The newspaper reported that four of the convicts, Ibrahim Alhassan, AbdurRahman Musa, Bashir Yusuf and Muhammad Isa, were each handed a 10-year jail sentence while two of them, Surajo Muhammad and Saleh Adamu, were sentenced to life imprisonment.
The court judgment obtained by Daily Trust said between 2016 and 2019, the convicts transferred various sums in favor of Boko Haram to the tune of $782,000, which was contrary to Article 29, Clause 3 of UAE’s Federal Anti-Terrorism Law No 7 of 2017.
According to the UAE National Security Bureau, investigations of the Nigerians “confirmed their involvement and membership of the Boko Haram.” They were apprehended between April 16 and 17, 2017 and their homes searched and incriminating documents which that formed the basis for the trial were found.
“The first and second accused were said to have been charged for joining the Boko Haram group in Nigeria knowingly, which is a crime punishable under Article 22/2 of the Federal Law No 7 of 2017 with regards to anti-terrorism punishable by death or life imprisonment.
“The third, fourth, fifth and sixth accused were charged with assisting the terror group knowingly, which is a crime under Article 31, Clause 1 of the same law, and is punishable by life imprisonment or jail for not less than five years under the UAE law”, the paper had reported.
The transactions that landed the six Nigerians in jail were facilitated by Boko Haram undercover agents based in Nigeria. The newspaper identified one of them as Alhaji Sa’idu. The other undercover agent was Alhaji Ashiru, described as “a Nigerian government official” who reportedly facilitated the transfer of misappropriated public funds to the group.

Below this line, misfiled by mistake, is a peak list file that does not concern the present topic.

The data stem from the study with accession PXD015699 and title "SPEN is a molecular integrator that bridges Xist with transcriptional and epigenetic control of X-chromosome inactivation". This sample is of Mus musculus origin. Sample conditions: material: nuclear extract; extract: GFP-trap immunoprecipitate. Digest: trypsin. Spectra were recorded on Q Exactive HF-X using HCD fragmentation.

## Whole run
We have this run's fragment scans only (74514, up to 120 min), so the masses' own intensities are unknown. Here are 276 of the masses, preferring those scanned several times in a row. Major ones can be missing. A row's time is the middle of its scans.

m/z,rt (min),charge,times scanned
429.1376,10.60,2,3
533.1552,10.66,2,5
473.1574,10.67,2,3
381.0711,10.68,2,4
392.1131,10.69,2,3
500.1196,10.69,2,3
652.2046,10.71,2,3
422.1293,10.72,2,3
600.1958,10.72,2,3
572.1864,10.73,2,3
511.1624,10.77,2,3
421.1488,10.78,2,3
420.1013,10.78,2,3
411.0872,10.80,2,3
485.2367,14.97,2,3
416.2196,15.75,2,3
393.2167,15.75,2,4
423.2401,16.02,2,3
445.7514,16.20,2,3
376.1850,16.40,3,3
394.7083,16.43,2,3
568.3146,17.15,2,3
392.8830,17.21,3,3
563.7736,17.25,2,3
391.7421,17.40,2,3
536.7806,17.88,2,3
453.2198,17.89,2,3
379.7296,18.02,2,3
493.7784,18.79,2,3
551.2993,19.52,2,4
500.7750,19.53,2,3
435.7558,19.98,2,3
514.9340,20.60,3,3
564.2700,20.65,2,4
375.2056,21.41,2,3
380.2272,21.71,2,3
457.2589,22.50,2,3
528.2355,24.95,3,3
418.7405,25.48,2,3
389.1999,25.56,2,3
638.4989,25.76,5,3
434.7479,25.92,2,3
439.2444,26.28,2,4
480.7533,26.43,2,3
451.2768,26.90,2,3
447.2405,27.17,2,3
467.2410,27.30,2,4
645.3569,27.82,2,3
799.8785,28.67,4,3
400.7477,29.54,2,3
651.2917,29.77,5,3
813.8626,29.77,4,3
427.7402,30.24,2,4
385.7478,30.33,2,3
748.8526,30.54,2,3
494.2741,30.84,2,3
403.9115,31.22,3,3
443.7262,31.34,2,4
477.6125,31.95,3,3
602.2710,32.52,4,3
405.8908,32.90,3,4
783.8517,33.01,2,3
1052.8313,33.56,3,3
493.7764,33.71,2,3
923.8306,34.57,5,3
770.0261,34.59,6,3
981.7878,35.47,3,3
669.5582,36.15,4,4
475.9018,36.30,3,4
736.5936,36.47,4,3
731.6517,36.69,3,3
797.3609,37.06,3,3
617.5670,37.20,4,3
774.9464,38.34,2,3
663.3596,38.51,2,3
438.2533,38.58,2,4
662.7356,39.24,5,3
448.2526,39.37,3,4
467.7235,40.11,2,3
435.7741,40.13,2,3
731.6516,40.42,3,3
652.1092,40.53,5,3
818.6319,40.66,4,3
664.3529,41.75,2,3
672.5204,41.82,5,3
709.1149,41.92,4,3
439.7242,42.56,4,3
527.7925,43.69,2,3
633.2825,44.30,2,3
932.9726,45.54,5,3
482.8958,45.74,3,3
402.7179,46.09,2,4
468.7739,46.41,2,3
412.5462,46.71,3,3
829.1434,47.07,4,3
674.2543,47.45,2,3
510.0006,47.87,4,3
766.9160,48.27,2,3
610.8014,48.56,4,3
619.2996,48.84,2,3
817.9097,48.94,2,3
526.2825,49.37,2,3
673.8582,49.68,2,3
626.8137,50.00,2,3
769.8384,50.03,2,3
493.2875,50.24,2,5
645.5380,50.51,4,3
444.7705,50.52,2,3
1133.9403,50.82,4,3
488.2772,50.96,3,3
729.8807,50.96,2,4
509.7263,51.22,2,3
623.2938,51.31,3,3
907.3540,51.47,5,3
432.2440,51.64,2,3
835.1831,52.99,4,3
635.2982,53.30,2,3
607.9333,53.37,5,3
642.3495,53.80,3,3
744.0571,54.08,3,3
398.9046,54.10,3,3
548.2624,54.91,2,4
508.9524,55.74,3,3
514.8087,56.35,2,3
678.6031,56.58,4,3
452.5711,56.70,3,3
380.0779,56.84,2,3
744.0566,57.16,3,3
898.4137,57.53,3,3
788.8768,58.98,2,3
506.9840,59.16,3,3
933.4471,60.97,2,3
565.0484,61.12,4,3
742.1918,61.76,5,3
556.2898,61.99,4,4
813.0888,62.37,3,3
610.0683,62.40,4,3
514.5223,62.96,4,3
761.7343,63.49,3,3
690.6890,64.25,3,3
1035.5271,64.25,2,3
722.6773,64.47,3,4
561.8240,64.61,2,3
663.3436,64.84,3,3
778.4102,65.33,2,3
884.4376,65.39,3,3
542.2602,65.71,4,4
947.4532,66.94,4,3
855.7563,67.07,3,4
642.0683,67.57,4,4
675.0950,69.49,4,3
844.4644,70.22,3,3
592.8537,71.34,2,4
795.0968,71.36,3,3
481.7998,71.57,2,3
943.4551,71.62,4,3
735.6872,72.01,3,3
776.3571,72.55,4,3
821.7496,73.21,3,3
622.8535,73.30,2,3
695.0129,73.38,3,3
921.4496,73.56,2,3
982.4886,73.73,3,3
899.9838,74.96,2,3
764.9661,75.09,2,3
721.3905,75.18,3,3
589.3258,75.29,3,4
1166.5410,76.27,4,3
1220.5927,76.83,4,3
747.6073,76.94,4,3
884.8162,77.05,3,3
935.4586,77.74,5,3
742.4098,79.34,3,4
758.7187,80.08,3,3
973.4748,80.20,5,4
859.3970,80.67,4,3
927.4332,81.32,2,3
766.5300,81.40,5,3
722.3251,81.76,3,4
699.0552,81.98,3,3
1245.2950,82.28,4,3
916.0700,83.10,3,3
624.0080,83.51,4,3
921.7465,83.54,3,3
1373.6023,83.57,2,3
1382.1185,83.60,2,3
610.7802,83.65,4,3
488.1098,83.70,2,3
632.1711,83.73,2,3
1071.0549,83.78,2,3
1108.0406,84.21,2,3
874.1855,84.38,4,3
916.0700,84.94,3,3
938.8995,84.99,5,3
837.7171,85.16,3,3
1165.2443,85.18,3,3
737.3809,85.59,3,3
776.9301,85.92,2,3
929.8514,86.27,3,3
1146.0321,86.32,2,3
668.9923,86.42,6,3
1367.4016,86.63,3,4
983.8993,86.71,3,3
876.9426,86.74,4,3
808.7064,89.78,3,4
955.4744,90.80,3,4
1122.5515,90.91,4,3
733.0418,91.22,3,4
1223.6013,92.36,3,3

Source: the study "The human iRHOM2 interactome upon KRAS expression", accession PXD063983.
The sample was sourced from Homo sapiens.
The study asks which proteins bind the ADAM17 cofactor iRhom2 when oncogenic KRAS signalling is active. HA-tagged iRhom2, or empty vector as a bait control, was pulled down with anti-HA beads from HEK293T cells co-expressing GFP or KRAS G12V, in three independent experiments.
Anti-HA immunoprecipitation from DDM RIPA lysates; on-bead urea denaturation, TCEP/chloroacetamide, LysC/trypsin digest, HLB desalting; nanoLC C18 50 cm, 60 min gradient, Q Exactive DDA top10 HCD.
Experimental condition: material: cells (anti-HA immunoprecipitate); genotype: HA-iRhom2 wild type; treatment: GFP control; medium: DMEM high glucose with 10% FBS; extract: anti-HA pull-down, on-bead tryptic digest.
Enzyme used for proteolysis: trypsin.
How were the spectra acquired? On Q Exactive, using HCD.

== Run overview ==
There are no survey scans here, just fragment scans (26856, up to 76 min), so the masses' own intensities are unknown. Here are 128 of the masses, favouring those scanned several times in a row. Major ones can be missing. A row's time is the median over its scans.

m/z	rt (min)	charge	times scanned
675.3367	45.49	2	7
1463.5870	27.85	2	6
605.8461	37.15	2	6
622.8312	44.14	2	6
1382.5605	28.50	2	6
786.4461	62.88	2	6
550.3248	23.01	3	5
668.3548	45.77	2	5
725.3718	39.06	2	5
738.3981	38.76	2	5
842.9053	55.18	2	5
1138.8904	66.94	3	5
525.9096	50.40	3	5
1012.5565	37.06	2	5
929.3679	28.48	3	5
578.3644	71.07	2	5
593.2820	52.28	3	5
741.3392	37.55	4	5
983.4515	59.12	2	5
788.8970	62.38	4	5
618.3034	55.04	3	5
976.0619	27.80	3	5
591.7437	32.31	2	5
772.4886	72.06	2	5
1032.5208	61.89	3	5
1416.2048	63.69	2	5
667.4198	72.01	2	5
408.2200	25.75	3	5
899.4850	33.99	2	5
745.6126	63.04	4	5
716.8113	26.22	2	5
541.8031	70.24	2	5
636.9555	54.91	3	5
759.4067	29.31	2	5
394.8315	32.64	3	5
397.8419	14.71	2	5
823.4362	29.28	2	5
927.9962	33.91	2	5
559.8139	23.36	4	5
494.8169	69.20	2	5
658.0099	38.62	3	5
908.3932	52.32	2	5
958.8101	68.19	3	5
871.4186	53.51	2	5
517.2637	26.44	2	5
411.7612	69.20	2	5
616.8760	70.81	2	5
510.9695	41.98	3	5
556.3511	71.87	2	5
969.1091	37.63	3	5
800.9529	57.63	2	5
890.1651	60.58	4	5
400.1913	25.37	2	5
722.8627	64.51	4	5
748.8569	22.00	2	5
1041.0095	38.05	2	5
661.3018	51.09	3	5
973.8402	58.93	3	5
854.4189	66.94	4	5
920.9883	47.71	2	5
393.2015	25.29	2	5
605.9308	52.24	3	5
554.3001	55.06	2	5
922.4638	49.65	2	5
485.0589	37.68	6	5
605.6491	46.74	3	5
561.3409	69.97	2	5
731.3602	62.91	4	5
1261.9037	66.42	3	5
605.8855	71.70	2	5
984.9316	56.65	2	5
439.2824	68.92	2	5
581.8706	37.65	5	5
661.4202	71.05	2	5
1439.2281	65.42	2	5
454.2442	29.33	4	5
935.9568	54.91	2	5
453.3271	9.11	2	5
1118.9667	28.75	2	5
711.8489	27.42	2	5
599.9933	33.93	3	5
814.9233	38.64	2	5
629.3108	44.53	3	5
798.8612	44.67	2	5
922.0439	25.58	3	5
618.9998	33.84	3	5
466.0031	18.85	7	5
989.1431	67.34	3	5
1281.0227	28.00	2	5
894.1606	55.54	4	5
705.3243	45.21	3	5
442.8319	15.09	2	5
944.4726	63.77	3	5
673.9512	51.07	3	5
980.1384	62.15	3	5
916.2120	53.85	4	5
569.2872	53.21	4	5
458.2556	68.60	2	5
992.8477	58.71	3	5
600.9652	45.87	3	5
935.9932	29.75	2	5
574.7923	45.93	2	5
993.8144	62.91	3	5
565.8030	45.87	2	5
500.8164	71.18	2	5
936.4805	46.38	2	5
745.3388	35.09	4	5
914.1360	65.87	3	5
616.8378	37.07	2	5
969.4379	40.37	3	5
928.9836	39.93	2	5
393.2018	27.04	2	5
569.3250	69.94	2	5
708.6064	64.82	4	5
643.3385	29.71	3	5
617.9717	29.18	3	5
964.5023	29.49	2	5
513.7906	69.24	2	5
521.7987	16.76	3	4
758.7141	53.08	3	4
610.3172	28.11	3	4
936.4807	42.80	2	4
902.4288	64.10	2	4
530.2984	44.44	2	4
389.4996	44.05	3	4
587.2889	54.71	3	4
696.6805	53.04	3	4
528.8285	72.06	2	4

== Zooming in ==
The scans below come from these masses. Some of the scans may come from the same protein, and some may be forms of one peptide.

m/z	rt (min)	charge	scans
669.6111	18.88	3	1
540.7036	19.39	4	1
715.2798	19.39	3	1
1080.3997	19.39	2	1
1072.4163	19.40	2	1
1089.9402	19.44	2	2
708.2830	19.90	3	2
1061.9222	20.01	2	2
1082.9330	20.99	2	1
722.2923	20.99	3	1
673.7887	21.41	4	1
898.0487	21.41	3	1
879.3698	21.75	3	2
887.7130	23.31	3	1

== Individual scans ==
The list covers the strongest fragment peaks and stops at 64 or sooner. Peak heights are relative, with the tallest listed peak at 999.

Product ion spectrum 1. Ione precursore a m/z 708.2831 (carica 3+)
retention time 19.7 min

Meanwhile, families of the convicts said they were “framed up” insisting that they were engaged in doing legitimate bureau de change business in the UAE before their arrest. According to them, their relatives were deceived into transferring the money into the accounts of Boko Haram.
Boko Haram, also known as Jamā’at Ahl as-Sunnah lid-Da’wah wa’l-Jihād, has been involved in various forms of terrorism mainly in Northern Nigeria. They have in the past decade or so, attacked churches and mosques, leaving security analysts in the dark as to what their main objectives are. They have also been involved in kidnapping, the recent being the kidnapping of the Chibok school girls.
In 2013, the US State Department designated Boko Haram as a “terrorist organization,” legally enabling Washington to take various steps against the groups, their members and their supporters, according to CNN.
The UAE court ruling also reveals how Boko Haram gets funding through money laundering.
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